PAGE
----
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Kingdoms of Amalur: Reckoning Review (2012)

Kingdoms of Amular Review

 

  Today we will be taking a look at the PC version of the game Kingdoms of Amalur, the very first game developed by 38 Studios founded by former pitcher Curt Schilling. Originally planned as an MMO, development on the game eventually switched to make it a single player game.

 

  The people of Amalur lived in peace with the Fae, but one of the Fae known as Gadflow and his followers the Tuatha seized power at the winter court, murdering the current king. Gadflow believes that a new god will rise in the east and he is preparing the way for this new power by going to war against the mortal races.

 

  You begin Kingdoms of Amalur dead... well that was a quick game. Two gnomes are rolling your carcass on a cart, filling out the paper work that they need to do before dumping you in the garbage pit.

 

I feel happy

I am not dead yet.

 

  As they pull back the sheet covering your body you enter the character customization screen. The first choice you make is whether your character will be male or female; next you choose one of the following four races, gaining special racial bonuses depending on your choice.

 

Almain: The Almain are a warlike and religious nation of a storied origin. Many Almain come to the Faelands seeking freedom, while honoring the traditions of their homeland.

  Racial bonuses; Blacksmithing +2, Alchemy +1, Persuasion +1.

 

Varani: Hardened by the high seas, the Varani are just as frequently pirates and mercenaries as they are shrewd merchants. They favor swords and daggers as seaworthy weapons.

  Racial Bonuses; Lock picking +2, Detect Hidden +1, Mercantile +1.

 

Ljosalfar: The Ljosalfar are a proud and ancient people from the frozen lands of the north. Ljosalfar judge themselves fit to divine right from wrong under wind, sun, and sky, and mete an even-handed justice.

  Racial Bonuses; Dispelling+2, Alchemy +1, Sage craft +1.

 

Dokkalfar: Dokkalfar are renowned as sophisticated students of magic and diplomacy. While they do not shy from conflict, they prefer to resolve disputes subtly and with grace, or efficiently, in silence.

  Racial Bonuses; Stealth +2, Persuasion +1, Sage craft +1.

 

  Each of the races has a different look and set of appearance customizations.

 

Races Almain, Varani, Ljosalfar, and Dokkalfar

Almain male and female, Varani male and female, Ljosalfar male and female, and Dokkalfar male and female.

 

  Once you have chosen a race you get to select which of the gods of Amalur that your character follows, the choice that you make will give your character an additional bonus.

 

Gaea: Goddess of Earth.

  Bonus; +5% to elemental resistance.

 

Ohnshan: God of Air.

  Bonus; +6% to lightning damage, +6% to lightning resistance.

 

Ethene: Goddess of Wisdom.

  Bonus; +10% to mana.

 

Mitharu: God of Order.

  Bonus; +5% to health, +5% to mana.

 

Ynadon: God of Justice.

  Bonus; +10% to health.

 

  You can even select to follow no god at all and still receive a bonus of +1% to all of the experience that you gain.

 

  The next step in character creation is to select one of five different presets for the look of your character; this will take you into another sub-menu where you will be able to customize the face, hair, and accessories, that make up your characters appearance.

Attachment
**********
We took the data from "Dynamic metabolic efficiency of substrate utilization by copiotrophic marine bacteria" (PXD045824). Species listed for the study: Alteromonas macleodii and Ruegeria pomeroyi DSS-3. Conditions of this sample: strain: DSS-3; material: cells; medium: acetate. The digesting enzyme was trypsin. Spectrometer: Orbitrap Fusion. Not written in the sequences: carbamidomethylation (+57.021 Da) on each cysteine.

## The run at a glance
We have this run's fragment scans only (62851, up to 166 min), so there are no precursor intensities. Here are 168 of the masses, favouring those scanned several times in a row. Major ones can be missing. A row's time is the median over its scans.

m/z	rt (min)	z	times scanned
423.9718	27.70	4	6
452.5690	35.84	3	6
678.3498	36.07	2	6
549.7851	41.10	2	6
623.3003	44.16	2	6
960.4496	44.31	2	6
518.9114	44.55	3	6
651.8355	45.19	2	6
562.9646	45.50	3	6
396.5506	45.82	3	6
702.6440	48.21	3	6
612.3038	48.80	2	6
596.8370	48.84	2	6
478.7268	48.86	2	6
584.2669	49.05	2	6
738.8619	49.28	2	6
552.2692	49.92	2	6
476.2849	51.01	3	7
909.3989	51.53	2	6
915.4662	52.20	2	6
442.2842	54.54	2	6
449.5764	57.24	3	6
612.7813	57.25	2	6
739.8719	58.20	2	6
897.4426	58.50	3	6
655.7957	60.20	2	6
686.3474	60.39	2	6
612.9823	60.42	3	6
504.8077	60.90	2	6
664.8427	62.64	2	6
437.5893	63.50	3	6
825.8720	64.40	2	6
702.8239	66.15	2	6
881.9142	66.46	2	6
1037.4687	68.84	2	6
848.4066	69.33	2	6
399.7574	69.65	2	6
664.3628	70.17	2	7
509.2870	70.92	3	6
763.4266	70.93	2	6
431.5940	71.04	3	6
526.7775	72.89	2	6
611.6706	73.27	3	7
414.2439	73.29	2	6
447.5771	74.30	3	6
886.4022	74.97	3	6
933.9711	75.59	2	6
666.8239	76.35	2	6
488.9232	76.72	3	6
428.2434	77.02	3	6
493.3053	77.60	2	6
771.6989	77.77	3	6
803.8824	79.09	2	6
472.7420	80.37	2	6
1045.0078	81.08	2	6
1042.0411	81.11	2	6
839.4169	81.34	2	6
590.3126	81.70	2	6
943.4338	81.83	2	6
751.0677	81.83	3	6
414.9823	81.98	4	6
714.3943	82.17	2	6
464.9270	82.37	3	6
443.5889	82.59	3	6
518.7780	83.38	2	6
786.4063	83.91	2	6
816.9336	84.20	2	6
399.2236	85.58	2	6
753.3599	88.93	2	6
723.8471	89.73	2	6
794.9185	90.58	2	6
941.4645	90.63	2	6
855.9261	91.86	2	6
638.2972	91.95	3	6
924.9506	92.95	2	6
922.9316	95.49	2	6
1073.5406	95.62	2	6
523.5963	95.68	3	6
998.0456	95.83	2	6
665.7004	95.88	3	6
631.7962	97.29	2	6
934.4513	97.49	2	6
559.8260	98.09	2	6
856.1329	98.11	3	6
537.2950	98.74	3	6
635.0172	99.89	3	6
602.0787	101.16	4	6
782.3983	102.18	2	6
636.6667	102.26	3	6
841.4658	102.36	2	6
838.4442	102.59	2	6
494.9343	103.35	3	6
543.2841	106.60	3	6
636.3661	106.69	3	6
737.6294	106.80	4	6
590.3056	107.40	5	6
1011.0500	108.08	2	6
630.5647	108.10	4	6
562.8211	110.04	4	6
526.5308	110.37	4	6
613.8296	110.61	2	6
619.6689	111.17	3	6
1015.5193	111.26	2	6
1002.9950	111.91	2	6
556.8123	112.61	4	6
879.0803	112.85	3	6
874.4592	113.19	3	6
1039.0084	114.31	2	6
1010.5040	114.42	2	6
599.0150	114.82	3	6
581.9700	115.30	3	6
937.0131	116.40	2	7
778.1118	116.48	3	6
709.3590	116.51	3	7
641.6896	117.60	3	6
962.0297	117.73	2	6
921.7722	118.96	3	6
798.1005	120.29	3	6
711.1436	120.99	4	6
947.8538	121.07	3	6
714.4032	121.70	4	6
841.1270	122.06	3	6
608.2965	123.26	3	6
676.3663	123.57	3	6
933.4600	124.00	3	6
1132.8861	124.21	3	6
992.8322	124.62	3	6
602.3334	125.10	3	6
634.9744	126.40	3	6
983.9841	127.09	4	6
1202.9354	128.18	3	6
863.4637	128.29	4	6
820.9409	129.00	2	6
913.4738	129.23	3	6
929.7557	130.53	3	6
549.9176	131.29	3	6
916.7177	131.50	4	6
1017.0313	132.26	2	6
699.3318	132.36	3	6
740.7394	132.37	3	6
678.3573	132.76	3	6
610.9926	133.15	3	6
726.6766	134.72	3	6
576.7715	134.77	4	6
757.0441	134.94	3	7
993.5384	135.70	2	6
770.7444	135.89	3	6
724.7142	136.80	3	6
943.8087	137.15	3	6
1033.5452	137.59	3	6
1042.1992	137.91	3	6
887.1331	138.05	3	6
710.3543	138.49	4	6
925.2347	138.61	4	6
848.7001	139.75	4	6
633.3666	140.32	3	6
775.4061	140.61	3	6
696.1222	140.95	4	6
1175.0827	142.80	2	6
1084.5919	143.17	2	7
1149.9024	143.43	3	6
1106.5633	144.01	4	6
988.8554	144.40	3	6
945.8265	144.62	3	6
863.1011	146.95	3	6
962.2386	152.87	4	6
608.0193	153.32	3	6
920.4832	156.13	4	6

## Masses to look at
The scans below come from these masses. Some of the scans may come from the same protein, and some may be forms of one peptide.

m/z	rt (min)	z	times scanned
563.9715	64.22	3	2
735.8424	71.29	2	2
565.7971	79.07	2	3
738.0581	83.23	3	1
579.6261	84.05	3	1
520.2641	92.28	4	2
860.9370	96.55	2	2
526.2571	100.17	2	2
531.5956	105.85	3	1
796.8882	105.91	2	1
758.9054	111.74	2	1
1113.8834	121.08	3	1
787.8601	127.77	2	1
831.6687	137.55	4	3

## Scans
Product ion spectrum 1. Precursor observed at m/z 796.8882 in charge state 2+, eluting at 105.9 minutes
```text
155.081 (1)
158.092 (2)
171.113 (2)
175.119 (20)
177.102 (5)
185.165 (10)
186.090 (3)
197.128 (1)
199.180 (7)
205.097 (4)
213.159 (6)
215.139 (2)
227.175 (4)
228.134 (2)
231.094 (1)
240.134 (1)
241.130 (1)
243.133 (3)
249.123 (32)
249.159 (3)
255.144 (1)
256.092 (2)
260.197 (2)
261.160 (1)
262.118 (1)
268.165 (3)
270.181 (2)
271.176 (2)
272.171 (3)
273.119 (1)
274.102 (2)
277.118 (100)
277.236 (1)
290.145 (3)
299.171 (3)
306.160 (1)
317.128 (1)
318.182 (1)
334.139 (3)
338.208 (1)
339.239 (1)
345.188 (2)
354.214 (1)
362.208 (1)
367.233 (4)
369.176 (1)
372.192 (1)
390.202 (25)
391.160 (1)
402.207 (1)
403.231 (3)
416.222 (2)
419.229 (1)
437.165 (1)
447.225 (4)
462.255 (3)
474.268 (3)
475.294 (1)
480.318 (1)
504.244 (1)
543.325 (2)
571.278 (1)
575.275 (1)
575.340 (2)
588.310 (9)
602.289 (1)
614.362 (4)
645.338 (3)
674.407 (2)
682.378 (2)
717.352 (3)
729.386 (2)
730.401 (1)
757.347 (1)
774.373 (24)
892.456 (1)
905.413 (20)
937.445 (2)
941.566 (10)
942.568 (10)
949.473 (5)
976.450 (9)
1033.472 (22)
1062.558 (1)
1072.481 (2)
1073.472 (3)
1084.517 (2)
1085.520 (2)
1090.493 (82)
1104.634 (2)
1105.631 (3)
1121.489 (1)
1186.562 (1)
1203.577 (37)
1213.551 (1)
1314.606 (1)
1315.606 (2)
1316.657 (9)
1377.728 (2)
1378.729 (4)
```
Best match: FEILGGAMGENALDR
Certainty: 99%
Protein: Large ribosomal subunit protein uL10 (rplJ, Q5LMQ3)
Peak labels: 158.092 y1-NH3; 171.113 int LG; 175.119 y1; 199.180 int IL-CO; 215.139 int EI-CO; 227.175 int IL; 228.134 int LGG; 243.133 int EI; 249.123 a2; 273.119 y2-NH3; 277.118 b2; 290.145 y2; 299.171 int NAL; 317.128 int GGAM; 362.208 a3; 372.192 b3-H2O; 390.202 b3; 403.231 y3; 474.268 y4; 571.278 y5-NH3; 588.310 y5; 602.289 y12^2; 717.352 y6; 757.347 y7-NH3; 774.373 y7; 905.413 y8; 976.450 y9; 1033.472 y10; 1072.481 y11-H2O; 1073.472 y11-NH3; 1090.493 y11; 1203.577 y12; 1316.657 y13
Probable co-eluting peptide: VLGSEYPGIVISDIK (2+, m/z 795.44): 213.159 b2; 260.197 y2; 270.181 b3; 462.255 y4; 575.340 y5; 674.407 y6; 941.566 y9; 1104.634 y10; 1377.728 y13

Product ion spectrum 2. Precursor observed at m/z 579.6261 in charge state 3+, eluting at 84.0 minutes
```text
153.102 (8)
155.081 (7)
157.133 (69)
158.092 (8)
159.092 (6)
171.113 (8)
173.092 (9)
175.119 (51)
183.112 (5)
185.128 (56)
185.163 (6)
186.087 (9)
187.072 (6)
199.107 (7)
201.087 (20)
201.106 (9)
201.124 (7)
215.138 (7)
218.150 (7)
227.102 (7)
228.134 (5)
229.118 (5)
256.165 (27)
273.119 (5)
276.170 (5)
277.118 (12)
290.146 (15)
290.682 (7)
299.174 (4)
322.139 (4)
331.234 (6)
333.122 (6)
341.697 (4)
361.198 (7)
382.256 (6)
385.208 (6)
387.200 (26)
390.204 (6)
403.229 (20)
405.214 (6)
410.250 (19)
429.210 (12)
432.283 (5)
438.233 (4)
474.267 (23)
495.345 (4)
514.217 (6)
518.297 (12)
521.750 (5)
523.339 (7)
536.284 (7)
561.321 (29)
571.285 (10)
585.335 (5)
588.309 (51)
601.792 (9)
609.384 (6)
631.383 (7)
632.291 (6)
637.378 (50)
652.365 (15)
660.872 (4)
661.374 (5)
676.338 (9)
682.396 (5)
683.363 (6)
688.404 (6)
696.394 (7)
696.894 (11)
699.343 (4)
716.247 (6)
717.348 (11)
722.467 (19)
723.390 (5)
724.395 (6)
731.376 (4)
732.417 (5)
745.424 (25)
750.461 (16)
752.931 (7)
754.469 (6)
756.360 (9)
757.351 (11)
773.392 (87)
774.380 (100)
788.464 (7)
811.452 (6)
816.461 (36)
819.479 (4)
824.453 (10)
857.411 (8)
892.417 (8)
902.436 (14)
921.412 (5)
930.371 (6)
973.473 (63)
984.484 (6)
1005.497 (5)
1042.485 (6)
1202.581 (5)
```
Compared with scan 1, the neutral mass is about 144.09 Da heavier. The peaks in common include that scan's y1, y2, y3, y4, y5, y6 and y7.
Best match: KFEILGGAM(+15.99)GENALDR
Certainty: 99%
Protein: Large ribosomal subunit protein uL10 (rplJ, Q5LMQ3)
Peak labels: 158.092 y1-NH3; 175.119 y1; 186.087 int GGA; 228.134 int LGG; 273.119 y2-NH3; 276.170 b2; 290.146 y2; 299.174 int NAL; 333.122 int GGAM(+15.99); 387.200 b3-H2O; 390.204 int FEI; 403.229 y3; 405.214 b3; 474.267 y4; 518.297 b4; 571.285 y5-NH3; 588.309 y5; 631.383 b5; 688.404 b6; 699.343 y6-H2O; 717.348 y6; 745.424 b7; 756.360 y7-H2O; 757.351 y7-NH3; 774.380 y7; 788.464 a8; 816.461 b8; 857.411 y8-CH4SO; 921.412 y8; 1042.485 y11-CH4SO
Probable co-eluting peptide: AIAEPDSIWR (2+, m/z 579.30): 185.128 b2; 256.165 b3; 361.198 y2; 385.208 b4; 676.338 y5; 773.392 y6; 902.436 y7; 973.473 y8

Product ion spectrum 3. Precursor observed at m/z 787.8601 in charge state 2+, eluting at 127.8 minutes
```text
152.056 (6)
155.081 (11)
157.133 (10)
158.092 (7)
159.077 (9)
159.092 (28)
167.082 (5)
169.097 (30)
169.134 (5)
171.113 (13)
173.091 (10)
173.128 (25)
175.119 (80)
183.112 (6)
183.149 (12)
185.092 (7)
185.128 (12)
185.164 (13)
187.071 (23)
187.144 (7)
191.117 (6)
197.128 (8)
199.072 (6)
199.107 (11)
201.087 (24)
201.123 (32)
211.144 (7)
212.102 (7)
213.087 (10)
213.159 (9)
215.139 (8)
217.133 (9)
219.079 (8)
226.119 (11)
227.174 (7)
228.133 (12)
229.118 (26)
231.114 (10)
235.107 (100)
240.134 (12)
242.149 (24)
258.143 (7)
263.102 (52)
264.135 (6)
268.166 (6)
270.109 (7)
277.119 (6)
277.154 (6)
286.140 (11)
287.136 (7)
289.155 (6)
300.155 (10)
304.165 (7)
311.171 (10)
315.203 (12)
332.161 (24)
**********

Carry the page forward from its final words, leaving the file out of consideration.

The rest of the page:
The final step in character creation, after a brief cinematic is the choice of a name for your character.

 

  You awaken from death on a huge pile of rotting fly covered corpses (and you thought your morning started out bad).

 

Awake amongst the dead

This is going to be, a two cups of coffee morning.

 

  Thus begins the tutorial for Kingdoms of Amalur. Movement on the PC is with the standard W, A, S, and D, keys. F is used as the action/ talk to NPC's key. Camera movement is via the mouse. The camera angle is locked so you cannot scroll in or out. This can be very frustrating and furthermore you will find yourself constantly facing the wrong way when fighting or defending against enemies.

 

  Kingdoms of Amalur uses an active defense system, you can dodge out of the way of enemy attacks by holding one of the movement keys and pressing the spacebar or if you have a shield handy you can bring it up to block attacks by pressing and holding the shift key. One of the odd design choices that Studio 38 made was that your character will put away their weapons when defending with a shield, instead of sword and board style you get to fight like a non shield throwing Captain America.

 

Sword and board demotivational poster

At least cap looks awesome even when he is screwing up.

 

  Attacks are made with the left mouse button, while selected spells are cast with the right mouse button (You can switch between different spells with the 1, 2, 3, 4, 5, 6, 7, 8, 9, and 0 keys).

 

   As you perform different combos and attacks you build up a fate meter that allows you to enter a special combat mode by pressing and holding the X button. This mode slows down the action and increases the amount of damage that your attacks can do. Once you have an enemy beaten down the letter F will appear over their head, you can move on to beat down other enemies (while still holding the X key the whole time), or press the F key to perform a mortal combat style fatality on your opponent.